Background: Generalized resistance of some neoplastic cell lines to treatment with ligand-toxin chimeras has been attributed to an increased rate of lysosomal uptake and degradation following endocytosis of the chimera-receptor complex. Because phosphoinositide 3-kinase (Pl 3-kinase) activity is known to play a role in intracellular trafficking, particularly from endosomes to lysosomes, we hypothesized that co-exposing cells to the Pl 3-kinase inhibitor, wortmannin, might enhance cytotoxicity of ligand-toxin chimeras.
Methods: In vitro, cytotoxicity of five receptor directed-toxin chimeras (bFGF-SAP, bFGF-PE, aFGF-PE, HBEGF-SAP, bFGF-gelonin) and an immunotoxin (11A8-SAP) was examined in the presence or absence of this Pl 3-kinase inhibitor against a panel of human neoplastic cell lines: SK-MEL-5 (melanoma), PA-1 (ovarian teratocarcinoma), DU145 (prostatic carcinoma) and MCF-7 (breast carcinoma). In vivo, antitumor activity of a treatment regimen combining wortmannin (1 or 2 mg/kg i.p.) and bFGF-SAP (10 micrograms/kg i.v.) once a week for 4 weeks was evaluated compared to administration of each agent alone in C3H/HeN mice implanted with the FSallC murine fibrosarcoma.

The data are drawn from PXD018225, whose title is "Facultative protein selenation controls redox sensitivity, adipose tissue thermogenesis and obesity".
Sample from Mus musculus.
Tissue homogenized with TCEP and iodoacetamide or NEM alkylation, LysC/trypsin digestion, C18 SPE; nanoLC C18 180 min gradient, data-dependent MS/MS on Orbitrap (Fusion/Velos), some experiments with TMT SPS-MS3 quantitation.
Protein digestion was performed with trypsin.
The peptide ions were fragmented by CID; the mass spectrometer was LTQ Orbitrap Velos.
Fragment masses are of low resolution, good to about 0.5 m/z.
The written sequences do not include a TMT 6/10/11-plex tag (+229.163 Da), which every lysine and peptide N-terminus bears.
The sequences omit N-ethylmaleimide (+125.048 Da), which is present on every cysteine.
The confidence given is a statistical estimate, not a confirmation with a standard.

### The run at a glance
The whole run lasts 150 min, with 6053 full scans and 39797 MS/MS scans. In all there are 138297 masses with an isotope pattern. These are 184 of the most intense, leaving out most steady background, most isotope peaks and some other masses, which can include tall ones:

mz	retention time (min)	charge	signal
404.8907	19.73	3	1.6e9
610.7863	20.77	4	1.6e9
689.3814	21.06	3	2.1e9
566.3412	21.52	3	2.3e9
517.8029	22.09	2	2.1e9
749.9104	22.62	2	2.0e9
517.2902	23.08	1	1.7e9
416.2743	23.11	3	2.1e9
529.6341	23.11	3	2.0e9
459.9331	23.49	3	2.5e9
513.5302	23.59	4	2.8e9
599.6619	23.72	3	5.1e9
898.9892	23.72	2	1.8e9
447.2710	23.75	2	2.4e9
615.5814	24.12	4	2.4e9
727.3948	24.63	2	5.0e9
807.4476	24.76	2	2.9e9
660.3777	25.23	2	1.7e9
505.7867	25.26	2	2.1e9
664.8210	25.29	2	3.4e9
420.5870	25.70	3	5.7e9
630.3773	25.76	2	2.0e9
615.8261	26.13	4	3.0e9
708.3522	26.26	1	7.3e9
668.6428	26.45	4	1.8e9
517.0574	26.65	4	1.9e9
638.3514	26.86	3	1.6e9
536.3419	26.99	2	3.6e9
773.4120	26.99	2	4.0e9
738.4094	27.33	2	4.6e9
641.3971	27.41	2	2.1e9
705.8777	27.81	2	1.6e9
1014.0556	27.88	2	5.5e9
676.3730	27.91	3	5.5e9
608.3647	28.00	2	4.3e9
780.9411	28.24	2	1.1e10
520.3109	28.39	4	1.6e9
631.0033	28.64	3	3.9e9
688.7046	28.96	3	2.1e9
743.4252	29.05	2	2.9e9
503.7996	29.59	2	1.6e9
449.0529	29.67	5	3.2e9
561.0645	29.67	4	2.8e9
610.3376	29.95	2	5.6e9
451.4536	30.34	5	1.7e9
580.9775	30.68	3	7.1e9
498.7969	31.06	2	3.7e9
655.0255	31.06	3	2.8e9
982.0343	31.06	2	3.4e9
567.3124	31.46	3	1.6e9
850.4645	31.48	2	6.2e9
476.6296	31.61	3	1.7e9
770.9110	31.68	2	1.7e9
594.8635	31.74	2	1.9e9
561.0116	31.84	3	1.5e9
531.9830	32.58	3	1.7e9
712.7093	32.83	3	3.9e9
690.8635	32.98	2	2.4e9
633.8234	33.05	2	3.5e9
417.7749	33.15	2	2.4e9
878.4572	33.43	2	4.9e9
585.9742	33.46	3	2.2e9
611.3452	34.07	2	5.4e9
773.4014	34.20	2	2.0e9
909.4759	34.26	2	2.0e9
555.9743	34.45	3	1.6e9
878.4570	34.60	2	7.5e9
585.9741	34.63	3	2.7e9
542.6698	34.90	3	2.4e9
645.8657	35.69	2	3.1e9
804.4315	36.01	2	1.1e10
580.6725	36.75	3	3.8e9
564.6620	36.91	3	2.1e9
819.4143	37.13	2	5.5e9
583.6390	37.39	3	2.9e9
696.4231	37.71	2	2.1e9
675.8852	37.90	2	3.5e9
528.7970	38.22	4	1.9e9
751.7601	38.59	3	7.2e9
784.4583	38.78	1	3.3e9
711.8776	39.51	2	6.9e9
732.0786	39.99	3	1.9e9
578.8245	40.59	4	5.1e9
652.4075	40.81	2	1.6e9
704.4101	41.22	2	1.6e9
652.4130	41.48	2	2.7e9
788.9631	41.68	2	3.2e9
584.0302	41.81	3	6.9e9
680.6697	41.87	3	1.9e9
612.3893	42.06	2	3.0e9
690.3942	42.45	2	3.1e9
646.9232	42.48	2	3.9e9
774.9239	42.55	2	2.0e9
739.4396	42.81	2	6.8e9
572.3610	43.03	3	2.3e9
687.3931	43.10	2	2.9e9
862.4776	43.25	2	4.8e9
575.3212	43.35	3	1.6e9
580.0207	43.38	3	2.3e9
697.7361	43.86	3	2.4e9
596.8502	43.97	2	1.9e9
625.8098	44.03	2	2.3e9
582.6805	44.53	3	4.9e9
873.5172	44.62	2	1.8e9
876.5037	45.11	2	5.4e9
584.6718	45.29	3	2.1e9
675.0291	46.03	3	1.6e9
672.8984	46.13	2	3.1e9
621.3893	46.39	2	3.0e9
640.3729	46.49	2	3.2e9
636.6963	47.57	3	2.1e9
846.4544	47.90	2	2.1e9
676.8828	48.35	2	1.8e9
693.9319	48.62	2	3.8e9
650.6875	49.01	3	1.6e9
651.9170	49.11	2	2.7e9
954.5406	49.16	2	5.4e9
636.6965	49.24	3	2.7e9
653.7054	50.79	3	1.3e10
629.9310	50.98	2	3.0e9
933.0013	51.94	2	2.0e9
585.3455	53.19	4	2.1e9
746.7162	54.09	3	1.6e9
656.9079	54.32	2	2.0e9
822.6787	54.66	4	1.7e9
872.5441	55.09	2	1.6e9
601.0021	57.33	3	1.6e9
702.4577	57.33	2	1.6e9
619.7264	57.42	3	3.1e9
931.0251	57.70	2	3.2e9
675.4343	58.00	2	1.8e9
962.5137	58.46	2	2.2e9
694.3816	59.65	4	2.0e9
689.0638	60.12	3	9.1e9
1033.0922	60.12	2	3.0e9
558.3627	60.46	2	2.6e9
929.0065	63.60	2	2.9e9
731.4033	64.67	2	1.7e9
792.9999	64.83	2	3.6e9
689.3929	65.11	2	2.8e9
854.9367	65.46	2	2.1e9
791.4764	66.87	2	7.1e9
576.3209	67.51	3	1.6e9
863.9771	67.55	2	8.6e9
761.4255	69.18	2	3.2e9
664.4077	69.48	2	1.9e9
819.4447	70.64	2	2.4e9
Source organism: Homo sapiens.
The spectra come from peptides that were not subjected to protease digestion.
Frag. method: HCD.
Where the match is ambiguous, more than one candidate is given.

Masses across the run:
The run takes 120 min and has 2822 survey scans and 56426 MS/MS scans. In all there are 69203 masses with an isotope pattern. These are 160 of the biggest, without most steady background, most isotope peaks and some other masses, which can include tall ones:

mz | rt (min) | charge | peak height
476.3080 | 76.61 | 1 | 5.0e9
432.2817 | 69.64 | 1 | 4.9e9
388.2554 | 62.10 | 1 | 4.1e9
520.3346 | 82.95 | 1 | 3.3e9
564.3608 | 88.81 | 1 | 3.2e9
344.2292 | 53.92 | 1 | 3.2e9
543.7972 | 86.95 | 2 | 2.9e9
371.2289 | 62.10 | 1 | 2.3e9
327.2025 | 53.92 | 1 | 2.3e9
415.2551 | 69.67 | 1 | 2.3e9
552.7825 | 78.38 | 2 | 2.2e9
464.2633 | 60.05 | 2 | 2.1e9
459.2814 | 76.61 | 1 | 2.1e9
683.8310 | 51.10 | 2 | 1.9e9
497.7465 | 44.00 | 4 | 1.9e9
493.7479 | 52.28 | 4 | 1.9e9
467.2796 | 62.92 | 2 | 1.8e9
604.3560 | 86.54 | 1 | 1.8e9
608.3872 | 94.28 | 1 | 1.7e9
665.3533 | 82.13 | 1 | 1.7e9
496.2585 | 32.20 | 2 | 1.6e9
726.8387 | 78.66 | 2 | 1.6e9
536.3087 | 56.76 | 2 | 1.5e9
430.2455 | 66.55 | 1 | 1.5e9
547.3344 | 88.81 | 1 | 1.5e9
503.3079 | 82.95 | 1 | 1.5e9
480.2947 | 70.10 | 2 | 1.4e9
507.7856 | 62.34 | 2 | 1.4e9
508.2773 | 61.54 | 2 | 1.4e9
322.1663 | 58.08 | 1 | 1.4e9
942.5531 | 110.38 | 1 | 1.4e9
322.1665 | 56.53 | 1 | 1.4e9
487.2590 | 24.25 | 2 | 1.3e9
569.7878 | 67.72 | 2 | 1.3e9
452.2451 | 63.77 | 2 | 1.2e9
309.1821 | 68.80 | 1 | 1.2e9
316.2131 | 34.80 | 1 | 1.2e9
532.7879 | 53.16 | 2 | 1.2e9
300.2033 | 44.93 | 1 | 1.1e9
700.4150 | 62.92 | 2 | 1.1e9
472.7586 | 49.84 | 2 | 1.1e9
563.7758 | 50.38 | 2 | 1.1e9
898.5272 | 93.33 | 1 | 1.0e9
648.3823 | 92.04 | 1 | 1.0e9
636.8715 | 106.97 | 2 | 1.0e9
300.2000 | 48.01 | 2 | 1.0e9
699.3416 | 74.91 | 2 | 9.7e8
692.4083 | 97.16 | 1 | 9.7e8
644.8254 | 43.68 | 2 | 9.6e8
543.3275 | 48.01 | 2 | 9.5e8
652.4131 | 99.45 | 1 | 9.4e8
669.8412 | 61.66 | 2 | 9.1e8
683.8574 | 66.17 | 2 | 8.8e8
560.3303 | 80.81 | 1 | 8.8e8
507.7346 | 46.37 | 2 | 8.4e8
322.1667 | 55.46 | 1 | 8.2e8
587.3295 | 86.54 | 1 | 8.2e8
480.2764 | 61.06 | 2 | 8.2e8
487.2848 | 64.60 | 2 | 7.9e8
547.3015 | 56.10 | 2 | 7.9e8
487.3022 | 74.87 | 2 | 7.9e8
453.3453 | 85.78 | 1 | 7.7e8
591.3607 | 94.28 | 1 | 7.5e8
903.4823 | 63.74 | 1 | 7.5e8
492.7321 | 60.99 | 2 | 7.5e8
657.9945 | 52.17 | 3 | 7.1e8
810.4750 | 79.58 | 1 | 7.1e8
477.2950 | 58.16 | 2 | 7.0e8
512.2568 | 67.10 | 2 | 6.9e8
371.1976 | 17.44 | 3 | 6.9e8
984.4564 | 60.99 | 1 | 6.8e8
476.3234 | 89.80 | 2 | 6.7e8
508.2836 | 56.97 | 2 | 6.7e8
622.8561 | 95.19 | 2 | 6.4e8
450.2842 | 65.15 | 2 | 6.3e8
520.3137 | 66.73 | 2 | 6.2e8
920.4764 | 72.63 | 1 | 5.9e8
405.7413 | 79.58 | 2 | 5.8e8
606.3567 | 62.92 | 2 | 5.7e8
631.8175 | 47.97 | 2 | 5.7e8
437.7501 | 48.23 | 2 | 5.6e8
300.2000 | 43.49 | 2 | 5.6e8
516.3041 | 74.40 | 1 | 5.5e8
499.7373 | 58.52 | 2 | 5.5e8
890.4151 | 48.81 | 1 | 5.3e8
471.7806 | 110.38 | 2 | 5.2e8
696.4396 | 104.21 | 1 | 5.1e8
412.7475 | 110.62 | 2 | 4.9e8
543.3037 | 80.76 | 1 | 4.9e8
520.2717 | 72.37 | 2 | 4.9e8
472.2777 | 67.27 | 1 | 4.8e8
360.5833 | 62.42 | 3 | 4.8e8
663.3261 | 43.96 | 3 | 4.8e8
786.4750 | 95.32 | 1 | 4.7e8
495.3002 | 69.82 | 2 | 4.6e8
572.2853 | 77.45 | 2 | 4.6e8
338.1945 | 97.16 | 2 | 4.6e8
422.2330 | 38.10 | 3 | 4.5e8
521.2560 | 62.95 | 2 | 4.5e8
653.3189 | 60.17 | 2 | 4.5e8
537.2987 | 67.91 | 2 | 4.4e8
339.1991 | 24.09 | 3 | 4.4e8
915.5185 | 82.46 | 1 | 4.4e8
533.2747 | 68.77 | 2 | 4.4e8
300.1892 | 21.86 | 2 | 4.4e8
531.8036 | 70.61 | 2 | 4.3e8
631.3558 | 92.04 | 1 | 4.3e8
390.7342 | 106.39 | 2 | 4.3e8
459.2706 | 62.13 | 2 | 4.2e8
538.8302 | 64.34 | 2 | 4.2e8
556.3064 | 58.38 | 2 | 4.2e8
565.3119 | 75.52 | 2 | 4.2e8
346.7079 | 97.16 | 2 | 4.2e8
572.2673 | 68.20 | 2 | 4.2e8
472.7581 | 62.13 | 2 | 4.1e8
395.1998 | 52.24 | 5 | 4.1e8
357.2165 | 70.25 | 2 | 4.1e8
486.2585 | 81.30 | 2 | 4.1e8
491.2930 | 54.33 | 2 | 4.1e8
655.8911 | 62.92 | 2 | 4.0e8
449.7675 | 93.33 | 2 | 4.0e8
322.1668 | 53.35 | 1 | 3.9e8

Results: At concentrations greater than the reported Ki for Pl 3-kinase inhibition (1-10 microM), wortmannin enhanced cytotoxicity when combined with saporin or gelonin chimeras, but produced subadditive cytotoxicity when combined with Pseudomonas exotoxin chimeras. When low nanomolar concentrations selective for Pl 3-kinase inhibition (5-100 nM) were examined for effects on one receptor directed-toxin chimera, wortmannin dramatically enhanced bFGF-SAP cytotoxicity in three of the four cell lines. A different Pl 3-kinase inhibitor, LY294002 (Ki approximately 1 microM), however, failed to potentiate bFGF-SAP. When administered to mice, wortmannin combined with bFGF-SAP resulted in a significant decrease in tumor volumes compared to vehicle-treated controls that was not observed in mice treated with either agent alone.
Conclusions: Taken together, these results suggest that although wortmannin increases the cytotoxic efficacy of some receptor-directed chimeras, potentiation may occur through an alternative pathway not involving Pl 3-kinase inhibition.